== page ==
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350 Russian Dimitri V. Psurtsev (b. 1960) Third Rome Man I like the wintertime feeling of “Big” and warm, Done up in mittens and boots, long johns and pants, In a short coat of fur even though it’s not really real, Shaggy earflaps tied tight to keep out the cold and the wind— The wind’s fierce—how handy my eyes are Polovtsian slits And the terrible cold can’t get under my high Tartar cheekbones; My moustache does get frosted and my blood’s like chilled vodka: But here I am, happy-go-lucky, at home in the last, the Third Rome, A barbarian scion, a forefather maybe someday, My breathing engraved on its quick, immortal air. F. D. Reeve, 2009 Two Monasteries In the cloister where day tourists scurry Back and forth like phantoms, And the President in a photograph In the vestibule is like a choir director Among full-bearded archbishops, There’s no peace and quiet. In the old monastery there’s no Place to worship, only a brick Ruin like the skeletal frame of a stove With a houseless chimney. The solitary Green-eyed, white-chested, chestnut-faced Lady cat Masha lives here without grieving, And like a Holy Roller having scraped on rusty iron Over the porch of the wing, now rubs herself Against a standing seam on the roof. In this monastery now owned by the city Dimitri V. Psurtsev 351  Where the studios of artists who come and go Are also part of Masha’s world, Where varnishing day has nearly come round For the city jubilee, and there’s An exhibit of the best works to benefit The regional children’s hospital— Here there’s peace and quiet, And like cupolas the clouds float overhead Eternally golden. F. D. Reeve, 2011 ...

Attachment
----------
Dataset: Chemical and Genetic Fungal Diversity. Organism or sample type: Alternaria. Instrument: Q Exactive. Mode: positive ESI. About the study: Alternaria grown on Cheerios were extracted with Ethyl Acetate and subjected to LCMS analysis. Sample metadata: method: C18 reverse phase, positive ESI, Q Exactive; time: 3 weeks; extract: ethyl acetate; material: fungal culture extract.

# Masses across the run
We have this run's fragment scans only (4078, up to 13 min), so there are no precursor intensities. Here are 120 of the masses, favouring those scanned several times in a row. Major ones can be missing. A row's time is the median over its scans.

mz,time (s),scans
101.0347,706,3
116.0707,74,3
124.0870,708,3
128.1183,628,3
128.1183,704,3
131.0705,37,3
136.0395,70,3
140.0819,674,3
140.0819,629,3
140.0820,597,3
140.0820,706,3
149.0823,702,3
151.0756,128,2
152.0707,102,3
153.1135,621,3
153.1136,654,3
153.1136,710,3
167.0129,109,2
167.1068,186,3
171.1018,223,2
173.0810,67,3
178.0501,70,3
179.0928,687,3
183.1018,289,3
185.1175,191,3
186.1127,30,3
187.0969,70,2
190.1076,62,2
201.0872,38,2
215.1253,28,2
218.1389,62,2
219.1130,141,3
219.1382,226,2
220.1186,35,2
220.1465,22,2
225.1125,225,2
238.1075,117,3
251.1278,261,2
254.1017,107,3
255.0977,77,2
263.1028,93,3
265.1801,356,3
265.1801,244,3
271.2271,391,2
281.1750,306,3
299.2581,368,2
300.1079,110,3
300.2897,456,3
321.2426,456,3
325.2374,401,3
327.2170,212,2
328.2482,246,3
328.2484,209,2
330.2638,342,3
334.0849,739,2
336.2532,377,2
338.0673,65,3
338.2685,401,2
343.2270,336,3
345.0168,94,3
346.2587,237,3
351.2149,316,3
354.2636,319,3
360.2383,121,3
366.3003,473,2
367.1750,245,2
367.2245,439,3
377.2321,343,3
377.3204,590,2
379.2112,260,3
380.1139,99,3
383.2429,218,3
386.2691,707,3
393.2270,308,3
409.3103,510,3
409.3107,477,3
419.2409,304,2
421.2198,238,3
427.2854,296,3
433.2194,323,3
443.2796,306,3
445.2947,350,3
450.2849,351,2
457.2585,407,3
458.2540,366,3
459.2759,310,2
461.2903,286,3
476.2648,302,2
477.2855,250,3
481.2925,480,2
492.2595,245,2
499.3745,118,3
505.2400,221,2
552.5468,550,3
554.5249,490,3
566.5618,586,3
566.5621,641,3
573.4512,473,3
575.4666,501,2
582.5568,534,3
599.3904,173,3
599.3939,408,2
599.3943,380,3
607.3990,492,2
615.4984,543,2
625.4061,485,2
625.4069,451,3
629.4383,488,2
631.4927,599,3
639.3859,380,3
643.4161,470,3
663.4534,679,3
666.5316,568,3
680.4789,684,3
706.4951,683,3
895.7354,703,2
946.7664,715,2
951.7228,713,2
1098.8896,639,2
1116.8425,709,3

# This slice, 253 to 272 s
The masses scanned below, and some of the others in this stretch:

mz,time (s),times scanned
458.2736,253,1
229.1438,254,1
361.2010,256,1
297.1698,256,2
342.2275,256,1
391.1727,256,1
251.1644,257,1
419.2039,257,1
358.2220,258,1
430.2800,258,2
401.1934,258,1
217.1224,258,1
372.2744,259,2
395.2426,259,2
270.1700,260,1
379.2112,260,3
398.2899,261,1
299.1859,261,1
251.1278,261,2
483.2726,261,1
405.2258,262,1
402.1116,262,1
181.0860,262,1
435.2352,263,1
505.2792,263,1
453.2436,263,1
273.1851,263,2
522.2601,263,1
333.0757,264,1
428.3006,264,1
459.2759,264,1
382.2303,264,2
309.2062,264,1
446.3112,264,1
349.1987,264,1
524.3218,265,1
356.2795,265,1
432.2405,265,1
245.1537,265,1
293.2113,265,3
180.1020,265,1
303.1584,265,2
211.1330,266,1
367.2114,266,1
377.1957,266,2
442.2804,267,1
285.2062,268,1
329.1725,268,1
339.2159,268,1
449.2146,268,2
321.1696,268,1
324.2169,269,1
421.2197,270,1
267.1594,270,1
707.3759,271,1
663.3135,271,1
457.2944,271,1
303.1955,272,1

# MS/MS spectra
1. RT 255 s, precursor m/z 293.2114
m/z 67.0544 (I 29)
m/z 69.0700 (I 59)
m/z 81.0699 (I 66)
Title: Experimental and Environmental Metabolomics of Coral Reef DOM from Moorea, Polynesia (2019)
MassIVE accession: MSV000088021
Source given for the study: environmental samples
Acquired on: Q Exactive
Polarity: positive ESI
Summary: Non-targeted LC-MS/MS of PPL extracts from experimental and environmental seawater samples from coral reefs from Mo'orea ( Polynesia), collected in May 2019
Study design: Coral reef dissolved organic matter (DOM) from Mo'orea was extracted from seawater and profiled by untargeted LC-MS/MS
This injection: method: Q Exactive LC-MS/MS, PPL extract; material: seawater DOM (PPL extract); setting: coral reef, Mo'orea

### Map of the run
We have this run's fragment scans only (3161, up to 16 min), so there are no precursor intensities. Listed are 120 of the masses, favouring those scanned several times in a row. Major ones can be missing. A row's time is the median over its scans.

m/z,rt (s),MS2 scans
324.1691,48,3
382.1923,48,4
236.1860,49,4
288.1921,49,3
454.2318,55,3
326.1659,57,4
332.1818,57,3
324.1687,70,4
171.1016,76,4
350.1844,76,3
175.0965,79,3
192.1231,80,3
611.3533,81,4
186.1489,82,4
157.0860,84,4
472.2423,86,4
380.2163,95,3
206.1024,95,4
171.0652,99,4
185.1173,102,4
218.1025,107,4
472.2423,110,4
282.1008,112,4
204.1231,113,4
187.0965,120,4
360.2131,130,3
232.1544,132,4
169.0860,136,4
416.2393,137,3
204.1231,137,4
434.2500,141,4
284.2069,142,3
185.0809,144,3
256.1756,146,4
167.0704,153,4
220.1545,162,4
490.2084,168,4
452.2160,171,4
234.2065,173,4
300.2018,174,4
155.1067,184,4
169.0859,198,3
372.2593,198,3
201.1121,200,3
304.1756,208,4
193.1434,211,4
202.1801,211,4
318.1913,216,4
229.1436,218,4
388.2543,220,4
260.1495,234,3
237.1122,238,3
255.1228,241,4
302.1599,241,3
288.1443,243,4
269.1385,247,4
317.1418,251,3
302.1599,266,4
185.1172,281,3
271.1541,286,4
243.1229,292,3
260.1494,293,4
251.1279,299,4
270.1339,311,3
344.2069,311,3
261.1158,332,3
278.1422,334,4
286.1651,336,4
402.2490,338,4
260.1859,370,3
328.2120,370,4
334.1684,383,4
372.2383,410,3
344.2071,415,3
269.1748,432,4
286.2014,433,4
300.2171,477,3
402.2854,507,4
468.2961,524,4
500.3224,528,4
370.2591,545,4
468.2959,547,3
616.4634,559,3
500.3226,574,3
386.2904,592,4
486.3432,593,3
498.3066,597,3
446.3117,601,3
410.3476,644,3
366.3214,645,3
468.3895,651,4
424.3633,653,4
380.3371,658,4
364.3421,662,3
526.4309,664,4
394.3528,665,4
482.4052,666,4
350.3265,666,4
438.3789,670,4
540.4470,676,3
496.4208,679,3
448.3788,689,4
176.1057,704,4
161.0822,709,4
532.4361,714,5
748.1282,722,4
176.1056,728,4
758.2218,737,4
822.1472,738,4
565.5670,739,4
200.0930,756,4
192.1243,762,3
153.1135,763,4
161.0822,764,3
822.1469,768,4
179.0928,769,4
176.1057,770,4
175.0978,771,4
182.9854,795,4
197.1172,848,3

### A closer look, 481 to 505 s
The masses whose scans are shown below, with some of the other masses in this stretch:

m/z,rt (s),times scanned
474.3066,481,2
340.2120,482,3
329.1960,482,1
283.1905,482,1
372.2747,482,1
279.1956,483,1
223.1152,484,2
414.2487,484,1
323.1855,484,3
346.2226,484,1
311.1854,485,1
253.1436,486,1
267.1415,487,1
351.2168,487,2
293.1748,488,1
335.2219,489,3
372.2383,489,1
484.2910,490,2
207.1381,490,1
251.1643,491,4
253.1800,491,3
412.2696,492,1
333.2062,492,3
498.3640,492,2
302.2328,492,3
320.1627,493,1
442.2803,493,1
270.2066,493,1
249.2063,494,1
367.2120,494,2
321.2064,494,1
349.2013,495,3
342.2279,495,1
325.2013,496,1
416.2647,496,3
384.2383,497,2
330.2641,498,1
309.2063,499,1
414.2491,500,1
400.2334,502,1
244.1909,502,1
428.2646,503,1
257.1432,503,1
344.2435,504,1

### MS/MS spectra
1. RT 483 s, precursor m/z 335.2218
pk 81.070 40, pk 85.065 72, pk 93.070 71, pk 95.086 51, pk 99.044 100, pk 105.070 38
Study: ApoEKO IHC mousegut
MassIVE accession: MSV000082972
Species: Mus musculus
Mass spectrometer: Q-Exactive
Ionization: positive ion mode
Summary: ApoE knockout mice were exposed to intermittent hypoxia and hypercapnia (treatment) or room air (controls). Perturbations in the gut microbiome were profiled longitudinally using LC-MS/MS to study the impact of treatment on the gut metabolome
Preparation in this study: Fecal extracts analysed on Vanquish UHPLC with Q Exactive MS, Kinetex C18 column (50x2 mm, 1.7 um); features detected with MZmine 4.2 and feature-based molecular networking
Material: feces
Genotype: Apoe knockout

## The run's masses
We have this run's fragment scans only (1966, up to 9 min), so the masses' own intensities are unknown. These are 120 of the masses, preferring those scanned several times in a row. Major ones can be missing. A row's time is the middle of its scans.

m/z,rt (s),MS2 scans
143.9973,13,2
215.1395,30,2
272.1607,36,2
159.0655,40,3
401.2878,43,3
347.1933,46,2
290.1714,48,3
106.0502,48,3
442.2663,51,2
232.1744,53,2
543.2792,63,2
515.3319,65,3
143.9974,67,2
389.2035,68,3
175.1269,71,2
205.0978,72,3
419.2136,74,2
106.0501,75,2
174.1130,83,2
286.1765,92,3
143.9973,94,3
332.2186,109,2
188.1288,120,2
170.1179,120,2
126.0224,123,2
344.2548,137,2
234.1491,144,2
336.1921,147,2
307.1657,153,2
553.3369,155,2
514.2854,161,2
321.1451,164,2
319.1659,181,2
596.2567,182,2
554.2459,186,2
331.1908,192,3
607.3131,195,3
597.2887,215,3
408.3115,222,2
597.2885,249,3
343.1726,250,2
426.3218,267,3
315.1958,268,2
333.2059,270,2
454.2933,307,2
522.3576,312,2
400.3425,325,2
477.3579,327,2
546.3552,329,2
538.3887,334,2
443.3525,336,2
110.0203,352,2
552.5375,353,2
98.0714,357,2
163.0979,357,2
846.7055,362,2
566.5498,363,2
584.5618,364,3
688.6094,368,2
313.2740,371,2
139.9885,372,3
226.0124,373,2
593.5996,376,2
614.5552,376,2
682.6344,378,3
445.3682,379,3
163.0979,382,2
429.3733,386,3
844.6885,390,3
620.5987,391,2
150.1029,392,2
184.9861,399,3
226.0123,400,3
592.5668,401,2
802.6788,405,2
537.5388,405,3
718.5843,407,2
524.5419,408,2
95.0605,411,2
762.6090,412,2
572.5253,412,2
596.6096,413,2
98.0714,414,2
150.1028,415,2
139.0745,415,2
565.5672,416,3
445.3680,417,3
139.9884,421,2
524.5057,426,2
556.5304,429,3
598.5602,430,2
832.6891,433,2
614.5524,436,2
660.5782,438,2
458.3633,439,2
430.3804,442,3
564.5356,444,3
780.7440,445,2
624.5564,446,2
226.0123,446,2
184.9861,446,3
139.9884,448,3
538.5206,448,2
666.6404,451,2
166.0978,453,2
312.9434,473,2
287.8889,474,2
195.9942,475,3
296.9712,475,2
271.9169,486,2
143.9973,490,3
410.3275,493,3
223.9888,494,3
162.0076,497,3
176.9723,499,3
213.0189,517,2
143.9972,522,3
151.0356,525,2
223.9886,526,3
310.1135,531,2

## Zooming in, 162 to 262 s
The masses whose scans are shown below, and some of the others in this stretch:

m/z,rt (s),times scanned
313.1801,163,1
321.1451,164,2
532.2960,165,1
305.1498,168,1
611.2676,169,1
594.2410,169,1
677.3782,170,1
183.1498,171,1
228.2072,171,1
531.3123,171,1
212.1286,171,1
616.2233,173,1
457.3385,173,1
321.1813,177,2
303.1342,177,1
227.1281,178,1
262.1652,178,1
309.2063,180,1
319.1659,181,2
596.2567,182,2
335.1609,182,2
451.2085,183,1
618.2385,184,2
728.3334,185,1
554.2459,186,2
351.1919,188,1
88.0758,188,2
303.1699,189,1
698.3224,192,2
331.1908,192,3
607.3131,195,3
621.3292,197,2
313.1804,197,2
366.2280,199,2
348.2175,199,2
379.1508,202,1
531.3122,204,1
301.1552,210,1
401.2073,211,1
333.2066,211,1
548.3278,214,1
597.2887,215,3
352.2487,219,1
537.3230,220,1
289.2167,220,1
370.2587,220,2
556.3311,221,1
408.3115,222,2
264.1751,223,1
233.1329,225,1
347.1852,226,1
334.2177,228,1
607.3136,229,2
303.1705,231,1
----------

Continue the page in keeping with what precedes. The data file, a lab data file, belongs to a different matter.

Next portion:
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Additional Information

ISBN
9780815652472
Related ISBN
9780815610274
MARC Record
OCLC
869303979
Pages
448
Launched on MUSE
2014-01-27
Language
English
Open Access
No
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